In two games for the Los Angeles Angels in his first visit to Philadelphia, Mike Trout went a combined 2-9 with a triple, no runs and no RBIs. He walked twice, struck out three times, and stole a base. He wasn't one of the primary reasons the Angels won both games, though he contributed in each of the two.
This is what drives me absolutely nuts about baseball.
First off, it feels ridiculous to me that Mike Trout is only now making his first appearance against the Phillies. Trout's been in baseball since 2011, but if you're a baseball fan that mostly just watches the Phillies and the playoffs (in which, through no fault of his own, Trout has yet to participate), this could very well be the first you're ever seeing of the guy who's been roundly deemed the best player in the game for years already, like if you could've somehow made it until now as a basketball fan without seeing Blake Griffin. I can only imagine how annoying this must have been for fans in the pre-interleague era.
But really, this is frustrating to me because across the two games, Mike Trout has not been all that much more productive for the Angels than any of their other regulars. If you didn't know about his reputation--and you ignored the personal cheering section at CBP he had imported from Millville--you might not know he was all that much better than Howie Kendrick, Erick Aybar or even Grant Green.
Yeah, there were flashes. Trout's speed was certainly on display, and it was impressive watching him careen around the bases on that triple, or flag down that Dom Brown fly to deep center. He worked those two walks well, and got into deep pitch counts on other at bats. His steal was authoritative enough that it basically made Chooch's toss to second a moot point. Dude seems like he's probably a pretty good player.
But is he the best player in the game? If you say so. Fact is, in baseball, unless you're dealing with a player whose supremacy is as obvious and all-consuming as turn-of-the-century Barry Bonds or Pedro Martinez, two games just isn't enough--nor is three, or four, or even ten or maybe 20--to tell who the really, really good players are. The numbers say Trout's the best player in the game not because he hits 60 homers or steals 100 bases or bats .400--there's no one single number you can point to (besides advanced stats like WAR or Win-Loss %) as an indicator of Trout's obvious supremacy--the numbers say he's best because, over the course of the season, he contributes a whole lot of everything.
It's pretty tough to get a sense of that over two games. If you're an inferior squad going up against Peyton Manning or Kevin Durant in a single game, chances are you're going to get lit up for a pretty self-evident stat line, but if you're the Phillies going against Mike Trout, it'd probably take several series' worth of data for you to feel the brunt of his excellence. Maybe he'd be on a tear for one or two of those series, but very possibly, the super-hot Angels hitter would be Kendrick or Aybar or Colin Cowgill (who, going into today, had a higher OPS than Trout through 38 games), and you'd think that guy would be the perennial MVP candidate, if you didn't know better.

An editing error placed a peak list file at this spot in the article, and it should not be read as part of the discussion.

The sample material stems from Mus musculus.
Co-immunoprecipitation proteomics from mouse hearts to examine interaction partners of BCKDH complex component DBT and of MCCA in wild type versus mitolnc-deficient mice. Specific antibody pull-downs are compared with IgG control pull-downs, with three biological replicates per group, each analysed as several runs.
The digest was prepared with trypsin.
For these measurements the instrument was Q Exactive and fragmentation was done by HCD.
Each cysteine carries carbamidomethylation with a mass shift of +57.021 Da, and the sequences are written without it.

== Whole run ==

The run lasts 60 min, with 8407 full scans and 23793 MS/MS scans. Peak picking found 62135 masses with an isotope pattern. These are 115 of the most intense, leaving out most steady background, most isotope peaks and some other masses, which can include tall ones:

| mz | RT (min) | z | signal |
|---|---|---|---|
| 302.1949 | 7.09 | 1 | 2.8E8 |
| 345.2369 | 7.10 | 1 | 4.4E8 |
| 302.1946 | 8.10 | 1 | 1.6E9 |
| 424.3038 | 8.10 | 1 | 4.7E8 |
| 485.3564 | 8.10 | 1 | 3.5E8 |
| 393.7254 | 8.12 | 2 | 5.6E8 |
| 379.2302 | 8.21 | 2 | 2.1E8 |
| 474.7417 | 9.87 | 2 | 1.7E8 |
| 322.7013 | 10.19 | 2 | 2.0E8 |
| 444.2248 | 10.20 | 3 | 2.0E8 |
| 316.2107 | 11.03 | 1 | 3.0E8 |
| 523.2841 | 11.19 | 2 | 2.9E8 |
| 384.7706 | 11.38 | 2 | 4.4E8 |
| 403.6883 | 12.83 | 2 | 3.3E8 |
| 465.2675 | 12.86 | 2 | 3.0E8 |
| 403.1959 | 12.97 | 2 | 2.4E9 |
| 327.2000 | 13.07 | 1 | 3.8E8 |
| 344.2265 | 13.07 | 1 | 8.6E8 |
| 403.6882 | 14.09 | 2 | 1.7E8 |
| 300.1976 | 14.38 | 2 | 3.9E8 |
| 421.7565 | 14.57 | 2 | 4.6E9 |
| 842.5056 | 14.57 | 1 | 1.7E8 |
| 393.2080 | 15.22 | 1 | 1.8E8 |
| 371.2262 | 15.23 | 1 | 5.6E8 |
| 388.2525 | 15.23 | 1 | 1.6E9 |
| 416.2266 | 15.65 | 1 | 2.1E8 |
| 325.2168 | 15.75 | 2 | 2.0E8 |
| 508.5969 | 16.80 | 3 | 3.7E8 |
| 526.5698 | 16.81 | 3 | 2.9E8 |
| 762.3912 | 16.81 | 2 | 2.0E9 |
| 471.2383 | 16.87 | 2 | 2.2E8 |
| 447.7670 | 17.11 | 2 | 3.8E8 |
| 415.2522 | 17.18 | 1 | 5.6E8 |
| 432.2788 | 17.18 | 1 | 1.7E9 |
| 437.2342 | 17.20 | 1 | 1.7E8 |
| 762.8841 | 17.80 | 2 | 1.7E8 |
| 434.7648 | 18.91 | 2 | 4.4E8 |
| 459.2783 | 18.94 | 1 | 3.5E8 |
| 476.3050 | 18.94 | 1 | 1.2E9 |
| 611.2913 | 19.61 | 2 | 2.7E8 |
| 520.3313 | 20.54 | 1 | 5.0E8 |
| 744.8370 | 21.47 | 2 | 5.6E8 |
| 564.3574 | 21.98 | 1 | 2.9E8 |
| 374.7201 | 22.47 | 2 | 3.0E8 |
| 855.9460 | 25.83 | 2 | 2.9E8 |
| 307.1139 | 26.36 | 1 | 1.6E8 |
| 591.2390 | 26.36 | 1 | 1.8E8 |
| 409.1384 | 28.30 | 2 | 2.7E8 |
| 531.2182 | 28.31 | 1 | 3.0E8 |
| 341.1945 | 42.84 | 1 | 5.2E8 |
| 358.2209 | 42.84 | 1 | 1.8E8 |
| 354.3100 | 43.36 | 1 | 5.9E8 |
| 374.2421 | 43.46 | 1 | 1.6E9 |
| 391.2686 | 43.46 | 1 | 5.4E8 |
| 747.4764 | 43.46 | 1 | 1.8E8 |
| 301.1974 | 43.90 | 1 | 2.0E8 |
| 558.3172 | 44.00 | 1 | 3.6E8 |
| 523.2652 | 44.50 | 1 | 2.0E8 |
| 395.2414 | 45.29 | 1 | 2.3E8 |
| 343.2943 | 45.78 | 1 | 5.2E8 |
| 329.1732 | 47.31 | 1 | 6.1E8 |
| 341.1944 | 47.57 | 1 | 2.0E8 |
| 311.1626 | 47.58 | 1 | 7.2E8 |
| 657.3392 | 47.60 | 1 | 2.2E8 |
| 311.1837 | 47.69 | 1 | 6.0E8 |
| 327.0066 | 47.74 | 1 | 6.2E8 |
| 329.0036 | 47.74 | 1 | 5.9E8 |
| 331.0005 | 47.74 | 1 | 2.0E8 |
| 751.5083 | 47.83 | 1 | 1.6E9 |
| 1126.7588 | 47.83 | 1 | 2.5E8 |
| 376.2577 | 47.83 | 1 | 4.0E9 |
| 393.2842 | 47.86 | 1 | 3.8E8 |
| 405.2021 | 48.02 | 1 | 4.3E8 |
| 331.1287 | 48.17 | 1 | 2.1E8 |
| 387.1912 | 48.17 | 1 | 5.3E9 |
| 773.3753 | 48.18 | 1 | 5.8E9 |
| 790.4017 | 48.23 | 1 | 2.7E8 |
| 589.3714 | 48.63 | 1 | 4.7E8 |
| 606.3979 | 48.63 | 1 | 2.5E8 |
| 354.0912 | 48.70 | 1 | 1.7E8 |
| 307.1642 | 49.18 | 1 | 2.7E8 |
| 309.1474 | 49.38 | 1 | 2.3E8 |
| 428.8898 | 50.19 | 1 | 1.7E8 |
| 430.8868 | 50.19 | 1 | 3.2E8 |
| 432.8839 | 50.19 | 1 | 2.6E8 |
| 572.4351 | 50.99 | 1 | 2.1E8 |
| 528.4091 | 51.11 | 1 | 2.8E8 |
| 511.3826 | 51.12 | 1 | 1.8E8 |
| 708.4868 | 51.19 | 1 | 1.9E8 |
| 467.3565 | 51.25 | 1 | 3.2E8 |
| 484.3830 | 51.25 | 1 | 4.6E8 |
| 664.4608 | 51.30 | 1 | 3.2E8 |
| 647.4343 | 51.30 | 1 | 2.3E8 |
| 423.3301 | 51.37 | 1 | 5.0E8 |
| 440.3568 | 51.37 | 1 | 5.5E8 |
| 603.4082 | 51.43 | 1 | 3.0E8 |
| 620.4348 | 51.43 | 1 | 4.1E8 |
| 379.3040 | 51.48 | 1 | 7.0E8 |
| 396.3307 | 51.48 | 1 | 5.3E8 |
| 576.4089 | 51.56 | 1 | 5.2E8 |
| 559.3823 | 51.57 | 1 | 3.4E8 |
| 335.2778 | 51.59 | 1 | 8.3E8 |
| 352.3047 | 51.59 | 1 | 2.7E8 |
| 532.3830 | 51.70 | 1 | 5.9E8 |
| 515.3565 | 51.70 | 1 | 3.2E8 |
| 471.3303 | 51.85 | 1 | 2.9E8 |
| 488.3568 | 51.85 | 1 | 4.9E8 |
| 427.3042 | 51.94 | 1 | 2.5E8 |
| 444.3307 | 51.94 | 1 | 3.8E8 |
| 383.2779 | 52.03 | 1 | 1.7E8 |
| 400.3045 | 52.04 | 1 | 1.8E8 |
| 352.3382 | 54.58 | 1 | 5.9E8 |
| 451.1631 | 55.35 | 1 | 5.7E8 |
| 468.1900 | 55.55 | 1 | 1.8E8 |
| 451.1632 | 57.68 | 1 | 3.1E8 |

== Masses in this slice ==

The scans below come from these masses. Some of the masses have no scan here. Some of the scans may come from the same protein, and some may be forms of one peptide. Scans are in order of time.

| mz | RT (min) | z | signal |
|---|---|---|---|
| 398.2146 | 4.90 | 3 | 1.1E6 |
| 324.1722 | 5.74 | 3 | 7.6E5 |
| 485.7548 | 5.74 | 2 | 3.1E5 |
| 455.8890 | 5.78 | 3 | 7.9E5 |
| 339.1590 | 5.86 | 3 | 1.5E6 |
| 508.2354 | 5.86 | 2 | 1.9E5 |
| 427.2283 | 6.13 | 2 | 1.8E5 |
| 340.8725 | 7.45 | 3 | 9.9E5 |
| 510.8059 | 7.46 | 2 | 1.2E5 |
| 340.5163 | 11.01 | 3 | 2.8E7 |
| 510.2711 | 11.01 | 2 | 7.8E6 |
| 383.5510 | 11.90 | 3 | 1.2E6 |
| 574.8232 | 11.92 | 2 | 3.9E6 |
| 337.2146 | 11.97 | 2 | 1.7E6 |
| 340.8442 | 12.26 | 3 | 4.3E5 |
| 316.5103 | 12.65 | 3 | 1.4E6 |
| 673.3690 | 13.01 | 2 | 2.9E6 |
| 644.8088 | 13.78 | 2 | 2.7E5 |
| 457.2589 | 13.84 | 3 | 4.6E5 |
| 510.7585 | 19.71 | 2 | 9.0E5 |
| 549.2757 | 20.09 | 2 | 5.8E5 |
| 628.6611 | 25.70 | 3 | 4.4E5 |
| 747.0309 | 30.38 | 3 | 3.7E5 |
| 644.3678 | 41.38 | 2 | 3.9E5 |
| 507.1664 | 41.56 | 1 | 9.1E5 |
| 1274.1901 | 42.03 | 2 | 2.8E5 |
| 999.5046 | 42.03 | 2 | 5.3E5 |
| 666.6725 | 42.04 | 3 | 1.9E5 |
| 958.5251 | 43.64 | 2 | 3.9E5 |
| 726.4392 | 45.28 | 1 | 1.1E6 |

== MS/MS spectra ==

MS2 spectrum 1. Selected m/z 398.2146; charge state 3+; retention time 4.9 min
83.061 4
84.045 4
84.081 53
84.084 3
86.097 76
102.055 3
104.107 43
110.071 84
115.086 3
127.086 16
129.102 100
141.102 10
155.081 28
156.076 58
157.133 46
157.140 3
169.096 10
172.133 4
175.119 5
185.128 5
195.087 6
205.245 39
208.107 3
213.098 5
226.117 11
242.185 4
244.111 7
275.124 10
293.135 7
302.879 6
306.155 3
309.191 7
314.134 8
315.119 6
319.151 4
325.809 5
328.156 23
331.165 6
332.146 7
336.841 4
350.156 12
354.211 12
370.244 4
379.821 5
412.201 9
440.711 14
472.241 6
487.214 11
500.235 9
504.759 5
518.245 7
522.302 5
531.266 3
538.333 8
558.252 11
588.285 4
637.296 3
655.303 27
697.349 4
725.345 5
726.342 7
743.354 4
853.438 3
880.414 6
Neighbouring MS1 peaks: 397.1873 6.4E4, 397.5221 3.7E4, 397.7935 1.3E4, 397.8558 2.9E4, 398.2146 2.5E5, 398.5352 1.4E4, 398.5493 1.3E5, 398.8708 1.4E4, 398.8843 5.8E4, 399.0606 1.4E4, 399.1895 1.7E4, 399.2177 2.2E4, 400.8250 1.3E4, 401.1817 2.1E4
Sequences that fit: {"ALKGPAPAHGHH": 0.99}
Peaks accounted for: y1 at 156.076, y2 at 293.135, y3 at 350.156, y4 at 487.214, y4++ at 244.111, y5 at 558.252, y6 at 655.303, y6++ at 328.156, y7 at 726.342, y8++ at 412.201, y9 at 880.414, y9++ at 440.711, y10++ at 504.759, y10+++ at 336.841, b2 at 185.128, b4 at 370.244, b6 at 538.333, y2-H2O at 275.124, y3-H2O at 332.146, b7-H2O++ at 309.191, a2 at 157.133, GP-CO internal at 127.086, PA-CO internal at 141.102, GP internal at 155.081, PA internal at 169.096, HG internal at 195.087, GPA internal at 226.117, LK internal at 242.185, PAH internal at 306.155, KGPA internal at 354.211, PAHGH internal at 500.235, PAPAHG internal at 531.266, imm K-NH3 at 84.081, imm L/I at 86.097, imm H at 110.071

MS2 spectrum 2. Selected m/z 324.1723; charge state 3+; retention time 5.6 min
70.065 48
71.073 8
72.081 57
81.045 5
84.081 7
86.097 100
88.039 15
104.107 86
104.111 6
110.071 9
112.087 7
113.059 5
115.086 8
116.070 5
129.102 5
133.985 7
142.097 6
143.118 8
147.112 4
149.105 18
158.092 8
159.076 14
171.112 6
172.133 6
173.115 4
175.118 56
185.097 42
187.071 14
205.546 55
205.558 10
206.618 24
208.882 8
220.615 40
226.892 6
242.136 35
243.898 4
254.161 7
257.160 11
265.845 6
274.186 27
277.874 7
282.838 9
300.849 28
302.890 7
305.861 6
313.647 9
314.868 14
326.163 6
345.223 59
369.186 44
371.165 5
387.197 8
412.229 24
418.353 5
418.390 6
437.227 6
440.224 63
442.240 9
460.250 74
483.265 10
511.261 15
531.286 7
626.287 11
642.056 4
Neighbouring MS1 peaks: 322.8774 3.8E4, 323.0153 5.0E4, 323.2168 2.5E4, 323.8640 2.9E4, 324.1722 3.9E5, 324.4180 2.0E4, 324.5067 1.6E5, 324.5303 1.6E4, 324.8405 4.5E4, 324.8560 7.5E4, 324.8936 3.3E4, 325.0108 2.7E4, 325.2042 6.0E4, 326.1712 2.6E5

In a sense, this is the cool thing about baseball. It gives you an intimate bond with players like Chase Utley when you've seen enough of him to know when he's going to surreptitiously lean into an inside pitch to get on base, or try to sneak around third and score when an inattentive first-baseman is still distracted by a close play at the bag. You might not get a true sense of a player like Chase's greatness until you see them play hundreds of times, but then you feel like you understand them in a way that Yankees or Tigers fans never could, endearing them to you forever.
But in another sense, this is what sucks about baseball, and it's also why the sport has such a difficult time developing new stars when they're not chasing statistical benchmarks or making headlines off the diamond. Manning or Durant can let their play speak for themselves, with the potential to win new fans with each mind-blowing performance, but if you're a casual fan who only gets to see a couple Angels games a season, and Trout goes 1-4 with a walk and a steal, chances are you're not gonna go out and buy a Trout #27 jersey immediately after. You know he's great because the overall stats tell you he is, but to your eyes and to your heart-rate, he might seem like just another player.
I don't doubt for a second that Trout is as great as everyone says. But if for some tragic reason, this was Trout's last season in the majors, and someday my future robot grandkids hear about Trout's fleeting greatness and ask about what it was like to watch him play, my answer will be something like "Well, I only saw him play a couple games, and he had a couple hits and a steal and made a nice catch once. He seemed OK." They might not ask me any more sports-related questions after that.